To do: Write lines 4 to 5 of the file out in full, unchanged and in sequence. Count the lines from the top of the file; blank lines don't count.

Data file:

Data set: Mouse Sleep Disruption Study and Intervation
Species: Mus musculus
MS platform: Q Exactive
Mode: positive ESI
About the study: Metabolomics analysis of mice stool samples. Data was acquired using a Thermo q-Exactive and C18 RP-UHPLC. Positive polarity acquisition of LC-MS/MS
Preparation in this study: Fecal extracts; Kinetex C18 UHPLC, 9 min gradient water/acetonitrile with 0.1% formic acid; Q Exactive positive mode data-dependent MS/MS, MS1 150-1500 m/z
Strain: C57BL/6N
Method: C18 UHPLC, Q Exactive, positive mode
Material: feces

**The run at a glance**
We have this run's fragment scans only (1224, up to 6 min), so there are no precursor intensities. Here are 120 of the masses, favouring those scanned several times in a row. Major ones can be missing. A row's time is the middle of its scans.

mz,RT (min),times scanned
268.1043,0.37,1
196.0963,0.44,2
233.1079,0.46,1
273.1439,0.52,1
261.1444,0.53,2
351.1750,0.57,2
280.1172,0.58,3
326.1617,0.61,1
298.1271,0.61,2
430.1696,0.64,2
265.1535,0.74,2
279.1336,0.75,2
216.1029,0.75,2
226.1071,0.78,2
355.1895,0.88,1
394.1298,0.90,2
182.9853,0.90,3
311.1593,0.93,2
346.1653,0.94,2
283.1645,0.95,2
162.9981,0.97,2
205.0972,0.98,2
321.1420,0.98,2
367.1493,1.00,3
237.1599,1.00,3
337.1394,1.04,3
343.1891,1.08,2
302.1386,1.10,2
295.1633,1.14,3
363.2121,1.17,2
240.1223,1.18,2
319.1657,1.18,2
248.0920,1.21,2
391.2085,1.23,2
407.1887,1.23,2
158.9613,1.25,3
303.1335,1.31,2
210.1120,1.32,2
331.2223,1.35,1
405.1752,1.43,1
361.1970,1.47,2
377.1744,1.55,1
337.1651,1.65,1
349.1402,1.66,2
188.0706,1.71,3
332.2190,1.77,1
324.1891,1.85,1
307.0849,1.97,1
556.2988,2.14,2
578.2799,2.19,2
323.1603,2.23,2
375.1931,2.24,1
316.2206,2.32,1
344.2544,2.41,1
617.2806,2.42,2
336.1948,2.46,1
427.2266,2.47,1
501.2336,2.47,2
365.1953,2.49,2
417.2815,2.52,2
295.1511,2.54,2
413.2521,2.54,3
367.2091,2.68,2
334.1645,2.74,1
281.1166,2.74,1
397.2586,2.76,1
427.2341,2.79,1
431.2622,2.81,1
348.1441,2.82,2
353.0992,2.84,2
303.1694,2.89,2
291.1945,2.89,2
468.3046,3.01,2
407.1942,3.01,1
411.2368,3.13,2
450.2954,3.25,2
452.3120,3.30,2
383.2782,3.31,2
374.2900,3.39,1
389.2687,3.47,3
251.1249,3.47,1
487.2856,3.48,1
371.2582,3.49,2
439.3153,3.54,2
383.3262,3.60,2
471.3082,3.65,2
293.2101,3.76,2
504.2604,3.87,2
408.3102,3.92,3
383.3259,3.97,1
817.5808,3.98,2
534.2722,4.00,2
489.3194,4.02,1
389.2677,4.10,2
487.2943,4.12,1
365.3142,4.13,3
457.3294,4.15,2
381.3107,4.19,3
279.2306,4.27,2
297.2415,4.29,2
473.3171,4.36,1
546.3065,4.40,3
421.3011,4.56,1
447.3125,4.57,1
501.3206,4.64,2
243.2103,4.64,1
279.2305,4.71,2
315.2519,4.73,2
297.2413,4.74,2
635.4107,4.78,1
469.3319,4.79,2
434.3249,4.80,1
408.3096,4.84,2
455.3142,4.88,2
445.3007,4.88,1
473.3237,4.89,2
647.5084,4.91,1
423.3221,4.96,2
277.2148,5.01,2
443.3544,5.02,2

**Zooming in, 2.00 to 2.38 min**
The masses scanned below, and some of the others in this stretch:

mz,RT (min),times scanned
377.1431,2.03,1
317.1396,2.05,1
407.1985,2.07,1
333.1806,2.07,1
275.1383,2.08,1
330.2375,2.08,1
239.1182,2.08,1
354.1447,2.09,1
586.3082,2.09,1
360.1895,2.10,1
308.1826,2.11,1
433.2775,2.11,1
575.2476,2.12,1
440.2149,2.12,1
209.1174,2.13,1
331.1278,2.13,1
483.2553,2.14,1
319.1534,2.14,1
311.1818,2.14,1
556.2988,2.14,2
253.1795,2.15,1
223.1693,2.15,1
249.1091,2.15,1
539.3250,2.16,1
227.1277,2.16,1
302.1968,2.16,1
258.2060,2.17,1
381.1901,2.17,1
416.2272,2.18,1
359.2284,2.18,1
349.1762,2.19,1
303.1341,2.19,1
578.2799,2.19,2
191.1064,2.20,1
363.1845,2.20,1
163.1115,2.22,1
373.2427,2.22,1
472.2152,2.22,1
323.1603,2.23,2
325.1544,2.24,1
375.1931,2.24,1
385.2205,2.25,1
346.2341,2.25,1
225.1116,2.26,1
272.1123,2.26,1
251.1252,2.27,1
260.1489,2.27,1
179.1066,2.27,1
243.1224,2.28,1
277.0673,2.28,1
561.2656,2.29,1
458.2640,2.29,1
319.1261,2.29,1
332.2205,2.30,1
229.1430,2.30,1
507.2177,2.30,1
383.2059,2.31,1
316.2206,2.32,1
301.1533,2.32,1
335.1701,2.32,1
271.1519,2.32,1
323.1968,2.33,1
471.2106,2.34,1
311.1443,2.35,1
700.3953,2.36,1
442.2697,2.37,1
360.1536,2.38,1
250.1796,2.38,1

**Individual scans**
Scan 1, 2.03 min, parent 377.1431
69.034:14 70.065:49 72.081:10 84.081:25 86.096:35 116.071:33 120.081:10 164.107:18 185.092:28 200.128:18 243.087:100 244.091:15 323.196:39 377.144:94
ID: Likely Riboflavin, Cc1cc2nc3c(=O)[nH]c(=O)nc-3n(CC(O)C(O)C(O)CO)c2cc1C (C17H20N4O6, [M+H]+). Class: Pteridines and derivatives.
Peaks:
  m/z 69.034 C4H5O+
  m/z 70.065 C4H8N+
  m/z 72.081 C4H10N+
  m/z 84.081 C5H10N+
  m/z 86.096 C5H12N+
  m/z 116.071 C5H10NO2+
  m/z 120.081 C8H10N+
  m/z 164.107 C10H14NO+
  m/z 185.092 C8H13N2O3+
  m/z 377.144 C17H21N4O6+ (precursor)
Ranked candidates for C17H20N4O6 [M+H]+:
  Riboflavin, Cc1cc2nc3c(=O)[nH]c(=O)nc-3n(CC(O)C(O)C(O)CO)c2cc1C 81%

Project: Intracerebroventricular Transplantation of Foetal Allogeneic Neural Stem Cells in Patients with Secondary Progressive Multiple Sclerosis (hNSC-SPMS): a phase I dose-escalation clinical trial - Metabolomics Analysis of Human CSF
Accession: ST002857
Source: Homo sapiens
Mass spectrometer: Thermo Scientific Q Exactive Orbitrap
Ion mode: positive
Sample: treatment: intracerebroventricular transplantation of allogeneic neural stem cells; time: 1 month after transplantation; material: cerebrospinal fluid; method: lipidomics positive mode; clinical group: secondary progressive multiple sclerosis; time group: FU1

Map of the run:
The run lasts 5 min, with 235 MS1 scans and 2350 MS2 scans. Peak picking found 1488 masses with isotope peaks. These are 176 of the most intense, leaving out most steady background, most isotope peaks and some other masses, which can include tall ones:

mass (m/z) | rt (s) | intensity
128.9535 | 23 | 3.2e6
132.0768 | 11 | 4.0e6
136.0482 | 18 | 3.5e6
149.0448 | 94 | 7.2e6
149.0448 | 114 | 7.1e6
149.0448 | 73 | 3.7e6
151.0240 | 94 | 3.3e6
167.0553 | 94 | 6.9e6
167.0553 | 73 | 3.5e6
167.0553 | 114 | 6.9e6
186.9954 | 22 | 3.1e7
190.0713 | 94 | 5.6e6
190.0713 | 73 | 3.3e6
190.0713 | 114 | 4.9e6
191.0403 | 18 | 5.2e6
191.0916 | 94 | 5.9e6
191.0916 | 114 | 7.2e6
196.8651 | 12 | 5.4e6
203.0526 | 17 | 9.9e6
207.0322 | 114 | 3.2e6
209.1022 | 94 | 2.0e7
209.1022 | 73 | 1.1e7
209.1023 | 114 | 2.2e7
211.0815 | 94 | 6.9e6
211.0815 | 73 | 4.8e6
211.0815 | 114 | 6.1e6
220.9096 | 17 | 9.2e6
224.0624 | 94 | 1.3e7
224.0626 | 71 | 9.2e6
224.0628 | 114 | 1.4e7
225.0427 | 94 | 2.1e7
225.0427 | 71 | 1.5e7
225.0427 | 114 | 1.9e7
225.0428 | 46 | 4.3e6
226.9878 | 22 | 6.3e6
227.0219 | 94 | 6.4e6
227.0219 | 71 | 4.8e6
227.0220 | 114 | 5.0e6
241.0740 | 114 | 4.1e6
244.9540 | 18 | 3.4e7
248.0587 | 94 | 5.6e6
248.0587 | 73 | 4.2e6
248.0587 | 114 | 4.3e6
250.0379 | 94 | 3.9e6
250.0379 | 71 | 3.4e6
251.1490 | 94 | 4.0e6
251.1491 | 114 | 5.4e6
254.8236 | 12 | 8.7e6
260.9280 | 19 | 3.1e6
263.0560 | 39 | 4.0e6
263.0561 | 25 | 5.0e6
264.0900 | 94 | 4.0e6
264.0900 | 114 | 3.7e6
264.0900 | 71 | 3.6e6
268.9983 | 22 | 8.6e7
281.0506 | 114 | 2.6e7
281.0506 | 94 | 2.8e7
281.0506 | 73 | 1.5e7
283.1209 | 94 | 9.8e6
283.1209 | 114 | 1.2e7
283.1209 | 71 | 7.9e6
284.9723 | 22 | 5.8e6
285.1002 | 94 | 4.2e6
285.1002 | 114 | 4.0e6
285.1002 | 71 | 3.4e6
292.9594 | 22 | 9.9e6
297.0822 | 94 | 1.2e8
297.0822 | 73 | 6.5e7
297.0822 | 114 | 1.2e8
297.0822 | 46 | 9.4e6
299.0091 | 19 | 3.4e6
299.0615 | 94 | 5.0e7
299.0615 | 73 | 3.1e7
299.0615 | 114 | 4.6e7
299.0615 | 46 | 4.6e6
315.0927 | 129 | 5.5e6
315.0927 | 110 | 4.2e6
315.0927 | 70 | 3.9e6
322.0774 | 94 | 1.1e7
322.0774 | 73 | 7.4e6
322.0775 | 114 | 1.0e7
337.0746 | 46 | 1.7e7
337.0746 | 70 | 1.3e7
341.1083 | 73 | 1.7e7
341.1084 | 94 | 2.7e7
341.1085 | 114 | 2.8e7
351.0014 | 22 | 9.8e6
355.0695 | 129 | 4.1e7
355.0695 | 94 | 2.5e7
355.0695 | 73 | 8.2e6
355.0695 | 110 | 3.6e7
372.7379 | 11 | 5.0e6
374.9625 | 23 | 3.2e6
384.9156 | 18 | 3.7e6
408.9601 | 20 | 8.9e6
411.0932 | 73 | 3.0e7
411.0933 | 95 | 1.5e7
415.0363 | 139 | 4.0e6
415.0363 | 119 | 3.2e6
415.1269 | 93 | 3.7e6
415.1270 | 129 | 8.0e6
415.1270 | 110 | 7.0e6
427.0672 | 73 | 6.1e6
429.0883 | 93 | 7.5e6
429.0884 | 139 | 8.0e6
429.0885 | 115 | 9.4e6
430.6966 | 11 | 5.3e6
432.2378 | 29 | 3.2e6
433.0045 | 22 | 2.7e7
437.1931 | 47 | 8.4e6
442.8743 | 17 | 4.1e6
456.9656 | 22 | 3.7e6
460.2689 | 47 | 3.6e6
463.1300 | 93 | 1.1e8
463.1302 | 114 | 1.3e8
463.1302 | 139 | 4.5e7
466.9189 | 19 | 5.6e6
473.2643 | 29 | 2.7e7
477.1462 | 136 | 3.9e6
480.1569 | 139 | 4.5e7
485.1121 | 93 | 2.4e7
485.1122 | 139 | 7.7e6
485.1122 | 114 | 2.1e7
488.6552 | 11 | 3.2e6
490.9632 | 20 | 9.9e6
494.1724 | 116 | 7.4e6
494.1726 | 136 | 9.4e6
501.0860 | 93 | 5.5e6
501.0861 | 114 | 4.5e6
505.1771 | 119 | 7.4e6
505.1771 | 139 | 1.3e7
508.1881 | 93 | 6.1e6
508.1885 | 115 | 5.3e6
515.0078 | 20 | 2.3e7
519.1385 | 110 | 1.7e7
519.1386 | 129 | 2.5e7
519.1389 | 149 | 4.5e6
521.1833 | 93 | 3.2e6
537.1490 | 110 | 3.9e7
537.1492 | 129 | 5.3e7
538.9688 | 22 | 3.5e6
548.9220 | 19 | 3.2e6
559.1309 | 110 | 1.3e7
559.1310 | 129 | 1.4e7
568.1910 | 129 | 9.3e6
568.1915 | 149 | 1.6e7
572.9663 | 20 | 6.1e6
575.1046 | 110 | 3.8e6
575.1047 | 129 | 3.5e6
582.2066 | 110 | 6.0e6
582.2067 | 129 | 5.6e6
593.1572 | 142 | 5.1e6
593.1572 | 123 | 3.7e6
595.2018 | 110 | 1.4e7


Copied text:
Mode: positive ESI
About the study: Metabolomics analysis of mice stool samples. Data was acquired using a Thermo q-Exactive and C18 RP-UHPLC. Positive polarity acquisition of LC-MS/MS